Where would the Mission Bell be? Look closely at a San Francisco street map. Here's a hint: if it's a tourist map you probably won't find it because most of those maps show the city stops at Market Street. There's your hint. The answer is at the bottom of this post.
But first, I'm still grumbling at the tendency of perfectly decent newspaper journalists to write about SF neighborhoods other than those they're accustomed to with descriptions like "way out there" and "out of the way" and "most people have never heard of it". Those who live in these neighborhoods know where they are, and you know, they're not any more out of the way than the Marina or North Beach.
In recent weeks the Chronicle's Carl Nolte has written about the Excelsior and the southern stretch of Noe Valley as if these neighborhoods were at the ends of the earth. But really, are they any further from the center of town then, say, Presidio Heights? No, they're not. We should question these habits and assumptions in the press and elsewhere (those confounded maps). And then knock it off. San Francisco is 49 square miles, and stretches from the Pacific Ocean to Daly City to the Bay. Oh yeah, and the Golden Gate! I forgot because it's so far out there!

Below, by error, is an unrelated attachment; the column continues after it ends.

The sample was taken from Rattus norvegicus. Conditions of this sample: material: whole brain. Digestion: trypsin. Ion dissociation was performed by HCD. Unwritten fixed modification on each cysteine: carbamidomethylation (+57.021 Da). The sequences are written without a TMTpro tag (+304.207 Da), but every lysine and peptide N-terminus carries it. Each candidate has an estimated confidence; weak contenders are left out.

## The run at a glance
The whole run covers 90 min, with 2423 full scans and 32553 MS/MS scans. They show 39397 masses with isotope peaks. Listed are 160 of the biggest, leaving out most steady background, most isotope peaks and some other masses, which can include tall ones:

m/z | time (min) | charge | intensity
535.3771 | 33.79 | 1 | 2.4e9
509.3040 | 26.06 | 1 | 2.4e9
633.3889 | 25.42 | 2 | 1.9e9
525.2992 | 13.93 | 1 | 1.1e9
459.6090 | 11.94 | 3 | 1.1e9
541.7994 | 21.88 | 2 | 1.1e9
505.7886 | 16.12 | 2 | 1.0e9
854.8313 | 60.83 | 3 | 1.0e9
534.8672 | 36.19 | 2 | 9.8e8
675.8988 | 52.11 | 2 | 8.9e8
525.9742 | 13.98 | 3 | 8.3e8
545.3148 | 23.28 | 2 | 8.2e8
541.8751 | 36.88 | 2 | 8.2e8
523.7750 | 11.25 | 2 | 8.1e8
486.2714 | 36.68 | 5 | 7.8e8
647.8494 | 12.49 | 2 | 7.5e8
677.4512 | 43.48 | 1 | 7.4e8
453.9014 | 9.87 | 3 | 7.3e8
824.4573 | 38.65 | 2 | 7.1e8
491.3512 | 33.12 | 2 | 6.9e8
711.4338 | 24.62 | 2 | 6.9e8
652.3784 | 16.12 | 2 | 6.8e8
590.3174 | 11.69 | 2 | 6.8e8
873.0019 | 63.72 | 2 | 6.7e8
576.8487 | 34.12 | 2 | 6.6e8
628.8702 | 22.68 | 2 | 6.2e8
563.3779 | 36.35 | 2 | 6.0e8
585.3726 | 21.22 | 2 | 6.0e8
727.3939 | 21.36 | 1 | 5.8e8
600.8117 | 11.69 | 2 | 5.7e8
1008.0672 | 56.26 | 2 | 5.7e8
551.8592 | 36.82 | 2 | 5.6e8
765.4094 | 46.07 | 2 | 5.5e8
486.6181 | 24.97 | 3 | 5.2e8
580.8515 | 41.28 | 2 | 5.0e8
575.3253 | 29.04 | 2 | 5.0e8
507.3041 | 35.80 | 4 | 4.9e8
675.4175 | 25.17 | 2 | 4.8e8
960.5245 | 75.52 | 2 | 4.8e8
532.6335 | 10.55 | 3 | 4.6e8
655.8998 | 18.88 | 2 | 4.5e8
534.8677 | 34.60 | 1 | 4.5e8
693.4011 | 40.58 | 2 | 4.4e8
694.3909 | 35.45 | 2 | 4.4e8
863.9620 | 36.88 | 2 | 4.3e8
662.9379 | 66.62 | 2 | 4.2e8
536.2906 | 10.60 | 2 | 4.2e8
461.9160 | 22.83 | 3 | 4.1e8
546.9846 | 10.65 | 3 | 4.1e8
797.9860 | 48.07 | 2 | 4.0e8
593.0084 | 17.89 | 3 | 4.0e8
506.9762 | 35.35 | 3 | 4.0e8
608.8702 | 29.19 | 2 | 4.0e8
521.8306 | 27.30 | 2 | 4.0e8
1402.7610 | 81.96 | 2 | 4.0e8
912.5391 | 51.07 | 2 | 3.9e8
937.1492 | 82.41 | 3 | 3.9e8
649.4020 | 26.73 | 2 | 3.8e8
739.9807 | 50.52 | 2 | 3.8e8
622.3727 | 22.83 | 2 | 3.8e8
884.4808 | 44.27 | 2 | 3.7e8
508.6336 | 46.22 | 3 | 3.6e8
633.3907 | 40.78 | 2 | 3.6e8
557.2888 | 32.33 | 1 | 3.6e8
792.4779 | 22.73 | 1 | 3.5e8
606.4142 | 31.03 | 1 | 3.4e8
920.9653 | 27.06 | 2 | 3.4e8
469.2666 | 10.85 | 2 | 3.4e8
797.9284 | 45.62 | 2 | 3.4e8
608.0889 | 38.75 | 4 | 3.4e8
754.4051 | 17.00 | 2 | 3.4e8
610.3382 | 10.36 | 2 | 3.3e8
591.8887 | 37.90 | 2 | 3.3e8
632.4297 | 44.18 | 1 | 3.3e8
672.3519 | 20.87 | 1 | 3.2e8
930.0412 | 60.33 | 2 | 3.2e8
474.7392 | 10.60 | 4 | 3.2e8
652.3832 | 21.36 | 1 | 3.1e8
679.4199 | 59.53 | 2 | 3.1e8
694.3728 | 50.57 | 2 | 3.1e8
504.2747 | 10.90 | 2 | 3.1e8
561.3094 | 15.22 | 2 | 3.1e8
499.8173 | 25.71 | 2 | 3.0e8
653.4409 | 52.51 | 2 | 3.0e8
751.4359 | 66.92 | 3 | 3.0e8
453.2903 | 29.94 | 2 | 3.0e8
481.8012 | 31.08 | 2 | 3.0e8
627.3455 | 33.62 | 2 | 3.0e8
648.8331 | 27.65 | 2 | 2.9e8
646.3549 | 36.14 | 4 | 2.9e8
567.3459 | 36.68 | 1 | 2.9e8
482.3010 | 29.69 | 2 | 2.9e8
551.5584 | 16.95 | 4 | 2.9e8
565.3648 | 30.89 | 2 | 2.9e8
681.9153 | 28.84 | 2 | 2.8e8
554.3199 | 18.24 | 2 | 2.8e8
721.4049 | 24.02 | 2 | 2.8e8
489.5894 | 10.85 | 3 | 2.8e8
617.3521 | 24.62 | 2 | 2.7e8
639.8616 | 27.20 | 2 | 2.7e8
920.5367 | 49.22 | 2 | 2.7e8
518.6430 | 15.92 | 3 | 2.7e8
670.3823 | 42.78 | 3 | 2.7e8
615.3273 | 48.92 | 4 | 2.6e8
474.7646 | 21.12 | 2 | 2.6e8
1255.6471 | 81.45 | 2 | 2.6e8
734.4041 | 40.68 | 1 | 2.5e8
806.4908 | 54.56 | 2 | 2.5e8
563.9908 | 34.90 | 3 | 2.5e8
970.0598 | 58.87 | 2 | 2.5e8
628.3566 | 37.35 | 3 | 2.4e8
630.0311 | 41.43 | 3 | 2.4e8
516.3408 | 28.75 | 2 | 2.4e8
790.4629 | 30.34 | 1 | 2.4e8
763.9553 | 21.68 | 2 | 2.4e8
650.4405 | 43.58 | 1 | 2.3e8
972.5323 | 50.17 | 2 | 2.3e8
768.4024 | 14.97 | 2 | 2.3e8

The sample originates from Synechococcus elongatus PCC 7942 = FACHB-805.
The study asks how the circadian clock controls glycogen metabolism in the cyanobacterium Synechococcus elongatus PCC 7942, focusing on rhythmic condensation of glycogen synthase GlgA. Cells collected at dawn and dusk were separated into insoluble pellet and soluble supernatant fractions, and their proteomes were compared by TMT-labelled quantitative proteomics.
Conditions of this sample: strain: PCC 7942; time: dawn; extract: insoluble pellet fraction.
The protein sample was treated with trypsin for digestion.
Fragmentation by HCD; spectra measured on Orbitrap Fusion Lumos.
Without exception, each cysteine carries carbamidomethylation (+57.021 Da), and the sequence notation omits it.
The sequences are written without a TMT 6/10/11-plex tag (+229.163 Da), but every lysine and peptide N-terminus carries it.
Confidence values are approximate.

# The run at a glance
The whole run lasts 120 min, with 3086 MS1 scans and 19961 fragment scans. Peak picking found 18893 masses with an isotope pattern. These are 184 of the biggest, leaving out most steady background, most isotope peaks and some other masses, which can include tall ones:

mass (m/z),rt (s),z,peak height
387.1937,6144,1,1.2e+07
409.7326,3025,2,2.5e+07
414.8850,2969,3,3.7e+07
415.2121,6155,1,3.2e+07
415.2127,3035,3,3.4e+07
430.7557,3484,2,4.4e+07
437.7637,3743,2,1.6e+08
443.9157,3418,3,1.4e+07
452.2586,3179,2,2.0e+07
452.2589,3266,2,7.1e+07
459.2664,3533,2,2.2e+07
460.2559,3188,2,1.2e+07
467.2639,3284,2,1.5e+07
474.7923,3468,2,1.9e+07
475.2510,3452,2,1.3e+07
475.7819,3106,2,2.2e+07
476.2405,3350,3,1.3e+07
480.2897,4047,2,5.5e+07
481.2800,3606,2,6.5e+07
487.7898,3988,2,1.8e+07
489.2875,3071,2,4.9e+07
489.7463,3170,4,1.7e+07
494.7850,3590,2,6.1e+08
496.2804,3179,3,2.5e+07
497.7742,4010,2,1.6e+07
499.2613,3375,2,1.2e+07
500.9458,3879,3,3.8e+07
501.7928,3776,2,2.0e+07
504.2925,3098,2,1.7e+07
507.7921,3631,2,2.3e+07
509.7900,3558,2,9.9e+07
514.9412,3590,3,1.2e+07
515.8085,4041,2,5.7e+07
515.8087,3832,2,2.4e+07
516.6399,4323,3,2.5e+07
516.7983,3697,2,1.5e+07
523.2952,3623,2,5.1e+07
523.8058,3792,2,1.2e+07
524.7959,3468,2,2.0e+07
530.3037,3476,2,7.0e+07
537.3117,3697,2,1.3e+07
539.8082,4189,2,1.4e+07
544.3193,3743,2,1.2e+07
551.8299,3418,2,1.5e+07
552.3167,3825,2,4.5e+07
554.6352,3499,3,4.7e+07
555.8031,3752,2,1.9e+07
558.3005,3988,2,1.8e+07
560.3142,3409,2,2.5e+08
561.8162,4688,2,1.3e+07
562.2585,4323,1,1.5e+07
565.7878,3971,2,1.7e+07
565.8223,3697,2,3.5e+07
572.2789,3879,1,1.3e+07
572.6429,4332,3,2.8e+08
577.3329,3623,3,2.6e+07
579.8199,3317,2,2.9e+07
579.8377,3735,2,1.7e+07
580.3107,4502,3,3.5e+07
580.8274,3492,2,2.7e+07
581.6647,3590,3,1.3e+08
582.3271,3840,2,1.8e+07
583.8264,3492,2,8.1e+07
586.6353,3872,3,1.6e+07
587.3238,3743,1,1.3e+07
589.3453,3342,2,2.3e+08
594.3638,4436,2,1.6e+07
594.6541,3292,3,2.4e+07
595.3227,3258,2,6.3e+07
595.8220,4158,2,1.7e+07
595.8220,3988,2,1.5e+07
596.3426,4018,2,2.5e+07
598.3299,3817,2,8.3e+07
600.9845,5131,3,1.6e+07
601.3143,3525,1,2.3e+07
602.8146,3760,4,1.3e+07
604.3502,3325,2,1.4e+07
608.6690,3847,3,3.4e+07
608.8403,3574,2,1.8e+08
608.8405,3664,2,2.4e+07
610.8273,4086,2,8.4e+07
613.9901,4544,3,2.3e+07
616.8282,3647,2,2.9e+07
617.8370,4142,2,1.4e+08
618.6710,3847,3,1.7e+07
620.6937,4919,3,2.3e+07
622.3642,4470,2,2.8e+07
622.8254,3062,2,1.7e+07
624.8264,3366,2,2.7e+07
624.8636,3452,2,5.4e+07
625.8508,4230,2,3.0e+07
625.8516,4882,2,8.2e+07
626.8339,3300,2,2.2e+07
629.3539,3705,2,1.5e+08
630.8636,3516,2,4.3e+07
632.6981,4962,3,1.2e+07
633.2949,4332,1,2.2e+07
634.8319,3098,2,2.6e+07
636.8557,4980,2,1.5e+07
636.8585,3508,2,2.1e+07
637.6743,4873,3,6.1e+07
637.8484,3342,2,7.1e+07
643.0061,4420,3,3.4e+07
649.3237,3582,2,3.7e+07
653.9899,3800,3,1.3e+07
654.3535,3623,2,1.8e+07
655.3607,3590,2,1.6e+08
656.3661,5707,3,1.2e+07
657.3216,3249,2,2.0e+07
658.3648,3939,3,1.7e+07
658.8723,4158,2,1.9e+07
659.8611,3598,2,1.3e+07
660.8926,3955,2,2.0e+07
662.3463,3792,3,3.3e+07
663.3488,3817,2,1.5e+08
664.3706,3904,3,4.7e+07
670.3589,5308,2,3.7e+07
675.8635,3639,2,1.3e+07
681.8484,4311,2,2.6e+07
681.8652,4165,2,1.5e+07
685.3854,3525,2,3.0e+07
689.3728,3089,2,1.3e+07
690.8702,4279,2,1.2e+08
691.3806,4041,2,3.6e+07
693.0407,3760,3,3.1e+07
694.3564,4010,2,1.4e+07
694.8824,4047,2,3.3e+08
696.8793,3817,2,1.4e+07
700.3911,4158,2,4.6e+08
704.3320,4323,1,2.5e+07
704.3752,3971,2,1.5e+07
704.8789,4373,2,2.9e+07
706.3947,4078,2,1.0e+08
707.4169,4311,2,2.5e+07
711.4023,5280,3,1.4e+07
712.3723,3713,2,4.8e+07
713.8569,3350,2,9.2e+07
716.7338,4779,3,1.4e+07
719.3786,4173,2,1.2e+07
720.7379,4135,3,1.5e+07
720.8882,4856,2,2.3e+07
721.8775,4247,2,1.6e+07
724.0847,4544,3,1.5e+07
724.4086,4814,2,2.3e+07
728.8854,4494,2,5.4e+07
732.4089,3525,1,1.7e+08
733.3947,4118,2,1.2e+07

So, in praise of neighborhoods every bit as populated and interesting and unique as our neighbors to the north, I celebrate my own neighborhood, St. Mary's Park. Considered South Bernal by some, it's squeezed between Mission Street and 280 a few blocks from the Glen Park BART station. It's the former site of St. Mary's College, which packed up and left for Moraga at the turn of the century because it was too bloody cold here. The sweetest little houses you've ever seen (in the words of the accountant in It's a Wonderful Life) built in the 1920's.
Look to your right to see the Mission Bell from the sky and in a zoning map. That's St. Mary's Park. Our streets are named after priests from the college (Justin, Murray, etc.). Landmark designation at College/Mission is an actual mission bell. Cool, right?